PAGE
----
The woman was escorting her family on a behind-the-scenes tour of the theme park, officials said.

The 12-year-old, 350-pound lion named Max attacked the woman through a bar-style fence and was never out of his secure area, said Capt. Bill Wade of the Tampa Fire Rescue.

The woman, whose name wasn't released, was flown with the severed limb to Tampa General Hospital by helicopter.

She is listed in serious condition, a hospital spokesman said. It was unclear if an attempt would be made to reattach the arm."

When I read something like this, it simply reaffirms what we're told.....that the strength of these animals is unbelievable.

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Curious... I've seen videos and read the stories about how the cape buffalo is hunted but how about lions? Are they stalked, baited, driven?

One of the best recommendations (might be my only good one) is to read the experiences of Capstick, who has published a number of books on the subject of PHs and African hunting. His "Death in the Long Grass" was the first one I read and quickly followed up with four more Capstick books.

If memory serves me, Capstick indicated that some are tracked, but primarily they are baited.

One of the recommended references we got in our "Cast/Lever" discussion on the "African Big Game" site was "Bullet Penetration" from Internatinal Wound Ballistic Association (IWBA) by Duncan McPherson (the science behind Marty Fackler).  I looked the "IWBA" web site up this morning ( and found it interesting. The available back issues of their semi-annual publication listed some very interesting "stuff".


International Wound Ballistics Association

The International Wound Ballistics Association (IWBA) is an IRS 501©(3)non-profit scientific, educational, and public benefit California Corporation.
The IWBA is devoted to the medical and technical study of wound ballistics, including evaluation of literature in the field as well as encouraging and promoting new work in wound ballistics.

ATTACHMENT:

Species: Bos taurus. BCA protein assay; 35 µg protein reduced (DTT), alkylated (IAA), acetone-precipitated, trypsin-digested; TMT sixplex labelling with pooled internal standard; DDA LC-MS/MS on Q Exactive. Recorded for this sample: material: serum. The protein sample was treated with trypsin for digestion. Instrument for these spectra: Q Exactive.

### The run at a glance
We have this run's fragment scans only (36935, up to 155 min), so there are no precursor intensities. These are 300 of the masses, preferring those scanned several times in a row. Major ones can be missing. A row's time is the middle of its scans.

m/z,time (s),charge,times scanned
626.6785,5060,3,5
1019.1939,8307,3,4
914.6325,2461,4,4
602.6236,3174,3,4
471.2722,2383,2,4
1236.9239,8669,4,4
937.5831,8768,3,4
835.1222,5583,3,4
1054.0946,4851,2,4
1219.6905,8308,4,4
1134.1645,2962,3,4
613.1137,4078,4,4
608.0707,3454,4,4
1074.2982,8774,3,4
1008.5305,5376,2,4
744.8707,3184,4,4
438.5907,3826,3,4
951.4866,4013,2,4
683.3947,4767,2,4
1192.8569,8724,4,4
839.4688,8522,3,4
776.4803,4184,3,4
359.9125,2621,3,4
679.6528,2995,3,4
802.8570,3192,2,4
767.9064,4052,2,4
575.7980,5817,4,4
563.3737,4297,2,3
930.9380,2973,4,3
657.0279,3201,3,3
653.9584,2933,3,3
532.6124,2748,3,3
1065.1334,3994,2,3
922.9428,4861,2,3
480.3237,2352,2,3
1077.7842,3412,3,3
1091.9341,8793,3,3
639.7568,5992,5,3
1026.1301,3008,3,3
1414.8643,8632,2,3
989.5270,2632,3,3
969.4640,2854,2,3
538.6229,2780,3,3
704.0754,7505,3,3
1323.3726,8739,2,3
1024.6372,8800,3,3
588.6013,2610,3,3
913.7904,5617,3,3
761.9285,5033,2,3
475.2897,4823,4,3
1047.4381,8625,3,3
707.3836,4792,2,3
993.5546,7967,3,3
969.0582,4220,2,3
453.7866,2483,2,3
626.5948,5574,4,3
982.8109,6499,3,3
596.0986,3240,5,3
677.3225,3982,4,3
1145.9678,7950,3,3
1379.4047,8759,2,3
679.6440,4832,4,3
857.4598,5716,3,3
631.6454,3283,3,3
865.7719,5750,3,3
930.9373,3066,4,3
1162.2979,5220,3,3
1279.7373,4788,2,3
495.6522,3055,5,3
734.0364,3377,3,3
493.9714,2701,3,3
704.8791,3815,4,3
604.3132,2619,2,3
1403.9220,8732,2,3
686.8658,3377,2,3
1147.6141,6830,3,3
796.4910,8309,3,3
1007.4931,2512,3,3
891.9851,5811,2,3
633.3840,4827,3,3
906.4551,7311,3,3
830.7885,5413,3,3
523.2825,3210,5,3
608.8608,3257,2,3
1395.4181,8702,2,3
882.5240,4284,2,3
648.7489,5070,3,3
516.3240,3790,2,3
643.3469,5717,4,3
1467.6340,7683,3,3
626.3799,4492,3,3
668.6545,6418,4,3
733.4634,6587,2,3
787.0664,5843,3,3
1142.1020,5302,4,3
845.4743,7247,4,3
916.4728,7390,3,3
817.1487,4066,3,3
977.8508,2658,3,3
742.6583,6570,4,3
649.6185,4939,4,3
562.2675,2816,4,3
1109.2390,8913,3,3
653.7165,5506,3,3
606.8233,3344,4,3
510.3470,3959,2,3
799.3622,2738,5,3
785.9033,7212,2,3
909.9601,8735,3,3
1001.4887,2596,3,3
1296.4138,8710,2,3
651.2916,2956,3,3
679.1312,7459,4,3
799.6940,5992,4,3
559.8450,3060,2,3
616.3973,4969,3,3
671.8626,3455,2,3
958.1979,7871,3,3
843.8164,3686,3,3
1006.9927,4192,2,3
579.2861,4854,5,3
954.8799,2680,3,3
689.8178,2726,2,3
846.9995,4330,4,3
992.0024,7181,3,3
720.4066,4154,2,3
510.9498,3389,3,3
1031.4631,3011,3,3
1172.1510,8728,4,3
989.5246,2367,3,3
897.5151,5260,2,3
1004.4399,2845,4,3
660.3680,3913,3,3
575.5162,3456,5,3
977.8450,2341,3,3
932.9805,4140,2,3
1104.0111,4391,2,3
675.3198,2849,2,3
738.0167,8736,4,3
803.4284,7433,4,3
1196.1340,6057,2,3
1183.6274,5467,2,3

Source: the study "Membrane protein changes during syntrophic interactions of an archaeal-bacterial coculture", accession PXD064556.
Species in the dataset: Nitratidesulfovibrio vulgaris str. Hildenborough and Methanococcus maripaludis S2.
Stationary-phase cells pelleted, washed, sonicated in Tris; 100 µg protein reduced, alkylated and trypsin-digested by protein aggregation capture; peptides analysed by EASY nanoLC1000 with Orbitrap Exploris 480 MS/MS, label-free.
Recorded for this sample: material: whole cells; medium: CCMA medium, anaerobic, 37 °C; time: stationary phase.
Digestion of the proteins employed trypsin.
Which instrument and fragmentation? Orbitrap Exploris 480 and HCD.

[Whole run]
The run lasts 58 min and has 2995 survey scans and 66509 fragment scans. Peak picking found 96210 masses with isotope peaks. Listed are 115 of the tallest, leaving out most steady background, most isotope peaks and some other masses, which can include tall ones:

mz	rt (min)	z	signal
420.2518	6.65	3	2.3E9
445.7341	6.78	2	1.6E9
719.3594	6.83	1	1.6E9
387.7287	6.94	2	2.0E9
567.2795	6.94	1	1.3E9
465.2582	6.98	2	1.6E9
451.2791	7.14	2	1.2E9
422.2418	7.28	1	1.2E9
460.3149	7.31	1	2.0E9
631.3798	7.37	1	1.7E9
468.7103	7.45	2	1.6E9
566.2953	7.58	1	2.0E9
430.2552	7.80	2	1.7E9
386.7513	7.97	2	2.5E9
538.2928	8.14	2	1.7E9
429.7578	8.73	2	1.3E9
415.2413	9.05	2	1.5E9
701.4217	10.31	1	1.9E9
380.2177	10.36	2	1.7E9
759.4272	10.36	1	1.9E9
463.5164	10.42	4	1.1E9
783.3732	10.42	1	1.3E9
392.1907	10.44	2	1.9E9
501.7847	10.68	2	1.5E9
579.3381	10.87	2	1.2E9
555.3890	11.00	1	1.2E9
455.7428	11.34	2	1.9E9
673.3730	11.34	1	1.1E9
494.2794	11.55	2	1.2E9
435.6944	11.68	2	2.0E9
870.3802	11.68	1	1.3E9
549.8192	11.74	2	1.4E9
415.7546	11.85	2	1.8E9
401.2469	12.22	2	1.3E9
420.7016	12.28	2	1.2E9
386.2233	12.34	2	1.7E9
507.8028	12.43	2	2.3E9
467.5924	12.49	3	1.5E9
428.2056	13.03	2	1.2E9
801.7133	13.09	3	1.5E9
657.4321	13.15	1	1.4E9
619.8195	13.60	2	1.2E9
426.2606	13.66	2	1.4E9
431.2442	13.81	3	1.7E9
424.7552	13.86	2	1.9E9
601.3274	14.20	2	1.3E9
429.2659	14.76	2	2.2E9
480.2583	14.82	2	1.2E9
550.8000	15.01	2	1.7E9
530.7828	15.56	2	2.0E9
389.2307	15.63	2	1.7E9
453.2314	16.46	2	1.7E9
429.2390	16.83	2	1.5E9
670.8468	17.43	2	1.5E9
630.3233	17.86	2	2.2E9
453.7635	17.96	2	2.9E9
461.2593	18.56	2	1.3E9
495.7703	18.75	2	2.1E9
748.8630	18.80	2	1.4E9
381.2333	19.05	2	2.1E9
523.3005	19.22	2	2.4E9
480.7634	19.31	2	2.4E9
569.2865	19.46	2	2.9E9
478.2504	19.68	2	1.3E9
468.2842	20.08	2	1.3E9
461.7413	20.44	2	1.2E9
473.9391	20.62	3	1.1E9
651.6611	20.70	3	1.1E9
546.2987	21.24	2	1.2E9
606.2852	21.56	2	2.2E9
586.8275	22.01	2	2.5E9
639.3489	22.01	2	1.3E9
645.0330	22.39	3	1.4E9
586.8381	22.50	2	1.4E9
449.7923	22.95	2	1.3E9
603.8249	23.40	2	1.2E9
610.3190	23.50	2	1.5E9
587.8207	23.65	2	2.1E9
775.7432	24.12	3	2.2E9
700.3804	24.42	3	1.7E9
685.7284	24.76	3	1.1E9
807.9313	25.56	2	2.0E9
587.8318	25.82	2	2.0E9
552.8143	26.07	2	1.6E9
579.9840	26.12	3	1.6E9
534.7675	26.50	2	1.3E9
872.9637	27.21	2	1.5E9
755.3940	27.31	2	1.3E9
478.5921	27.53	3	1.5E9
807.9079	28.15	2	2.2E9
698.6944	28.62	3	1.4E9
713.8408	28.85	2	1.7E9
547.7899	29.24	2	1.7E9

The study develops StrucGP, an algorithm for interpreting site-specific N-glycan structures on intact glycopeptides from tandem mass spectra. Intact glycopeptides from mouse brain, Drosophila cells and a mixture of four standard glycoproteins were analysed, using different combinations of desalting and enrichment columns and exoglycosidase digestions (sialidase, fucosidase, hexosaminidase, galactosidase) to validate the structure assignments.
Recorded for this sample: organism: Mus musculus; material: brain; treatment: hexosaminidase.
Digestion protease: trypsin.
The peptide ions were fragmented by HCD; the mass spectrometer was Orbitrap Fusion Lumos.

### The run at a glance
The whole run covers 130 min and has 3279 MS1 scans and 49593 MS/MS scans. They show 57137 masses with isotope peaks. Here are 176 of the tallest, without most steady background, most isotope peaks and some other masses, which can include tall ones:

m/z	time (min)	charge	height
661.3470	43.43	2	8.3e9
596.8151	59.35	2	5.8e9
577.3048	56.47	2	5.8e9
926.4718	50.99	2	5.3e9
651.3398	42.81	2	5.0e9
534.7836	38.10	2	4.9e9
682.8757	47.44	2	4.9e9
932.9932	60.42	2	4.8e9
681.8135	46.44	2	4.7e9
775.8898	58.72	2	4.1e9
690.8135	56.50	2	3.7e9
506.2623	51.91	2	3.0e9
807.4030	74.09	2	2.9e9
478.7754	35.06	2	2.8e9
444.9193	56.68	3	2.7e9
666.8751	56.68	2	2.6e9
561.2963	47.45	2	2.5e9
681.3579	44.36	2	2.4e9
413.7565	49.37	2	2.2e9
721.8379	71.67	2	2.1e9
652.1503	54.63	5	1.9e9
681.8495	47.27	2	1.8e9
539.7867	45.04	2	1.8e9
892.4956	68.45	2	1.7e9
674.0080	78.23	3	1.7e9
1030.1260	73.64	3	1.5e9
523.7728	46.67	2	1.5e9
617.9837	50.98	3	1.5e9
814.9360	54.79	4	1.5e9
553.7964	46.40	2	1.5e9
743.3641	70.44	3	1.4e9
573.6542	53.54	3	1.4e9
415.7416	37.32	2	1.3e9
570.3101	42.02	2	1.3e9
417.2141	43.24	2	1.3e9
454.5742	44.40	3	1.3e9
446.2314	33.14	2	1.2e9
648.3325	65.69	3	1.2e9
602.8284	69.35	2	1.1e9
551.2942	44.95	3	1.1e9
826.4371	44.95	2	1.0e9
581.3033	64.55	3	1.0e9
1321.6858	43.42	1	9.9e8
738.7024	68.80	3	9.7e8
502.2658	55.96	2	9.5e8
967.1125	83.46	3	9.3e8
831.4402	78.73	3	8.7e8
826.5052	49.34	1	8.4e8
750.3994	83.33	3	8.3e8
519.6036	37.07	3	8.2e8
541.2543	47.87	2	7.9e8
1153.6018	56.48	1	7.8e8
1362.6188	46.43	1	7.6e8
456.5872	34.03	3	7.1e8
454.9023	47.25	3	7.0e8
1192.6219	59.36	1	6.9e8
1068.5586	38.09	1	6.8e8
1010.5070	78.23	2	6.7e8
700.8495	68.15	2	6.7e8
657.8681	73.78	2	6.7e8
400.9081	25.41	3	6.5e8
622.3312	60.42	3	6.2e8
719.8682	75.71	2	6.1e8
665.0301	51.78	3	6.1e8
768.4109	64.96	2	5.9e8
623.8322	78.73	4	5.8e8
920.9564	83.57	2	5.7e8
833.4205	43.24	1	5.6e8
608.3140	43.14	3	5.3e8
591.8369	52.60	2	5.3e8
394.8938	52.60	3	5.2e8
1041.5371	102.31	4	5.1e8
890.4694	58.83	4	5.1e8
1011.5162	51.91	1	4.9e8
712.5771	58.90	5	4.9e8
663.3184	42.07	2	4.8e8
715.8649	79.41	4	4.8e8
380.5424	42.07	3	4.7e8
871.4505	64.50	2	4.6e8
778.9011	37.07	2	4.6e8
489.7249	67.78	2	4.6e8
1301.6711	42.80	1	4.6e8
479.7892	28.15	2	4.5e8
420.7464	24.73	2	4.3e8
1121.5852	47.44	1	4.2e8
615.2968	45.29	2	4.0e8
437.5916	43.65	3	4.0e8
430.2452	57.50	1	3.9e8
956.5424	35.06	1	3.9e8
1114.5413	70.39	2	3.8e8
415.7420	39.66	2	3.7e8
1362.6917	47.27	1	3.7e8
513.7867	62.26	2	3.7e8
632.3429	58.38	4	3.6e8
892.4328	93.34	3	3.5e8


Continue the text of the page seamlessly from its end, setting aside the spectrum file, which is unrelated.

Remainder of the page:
The WOUND BALLISTICS REVIEW is the Journal of the IWBA.  The Journal is published twice a year.
Memberships or Subscriptions are for two years.

<!--EDIT|DOK|May 13 2002,08:17-->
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Well yes I guess it is a dream, but some of these hogs in Florida ain't exact small and they have a healthy set of teeth...And attitude!! Poor man's rhino...Especially when they get up about 400lbs.

And as for a rifle...I'll take a 62 Cal Muzzleloader, .610 Round nose, behind 120 grains of 2F, that equates to about 1300 FPS and a little over 3500 lbs ME...

Yep that would work for me...

OOPS...That is a 900 grain slug for that 62 Cal..

You wouldn't have to hit 'em, the concussion from that chunk of lead wizzing bye would knock them out.

Yep and it shoots a 344 grain round ball also...Big splat!!...

How often do those large russian boars charge the hunter? The ones out here on the west coast (Paso Robles or Atascadero CA) max out around 300 or so. Never heard of one actually slashing or injuring the hunter but I could be wrong.
This caught my eye...

For some REAL dangerous game try boar hunting in Israel! You're not just dodging tusks but bombs and bullets too.

What a minute...  Is that Kosher?  <!--emo&:D--><img src="" border="0" valign="absmiddle" alt=':D'><!--endemo-->
Jack, I've shot a lot of pigs without being charged (actually ran one down or 'charged' it myself if you will), but I personally know two people that have been charged by wounded pigs.

One saved his buddy with a quick rifle shot from a .30-06 or .270, I don't remember which, and the other put the charging piggy down with two head shots from a .45 Auto.

Also a third reliable incident, where I don't know the person involved but do know his brother-in-law, where a wounded pig tried to get up and bite the hunter (not really a charge but it was one big ugly pig and you would not have wanted to mess with it).

So yeah they do from time to time.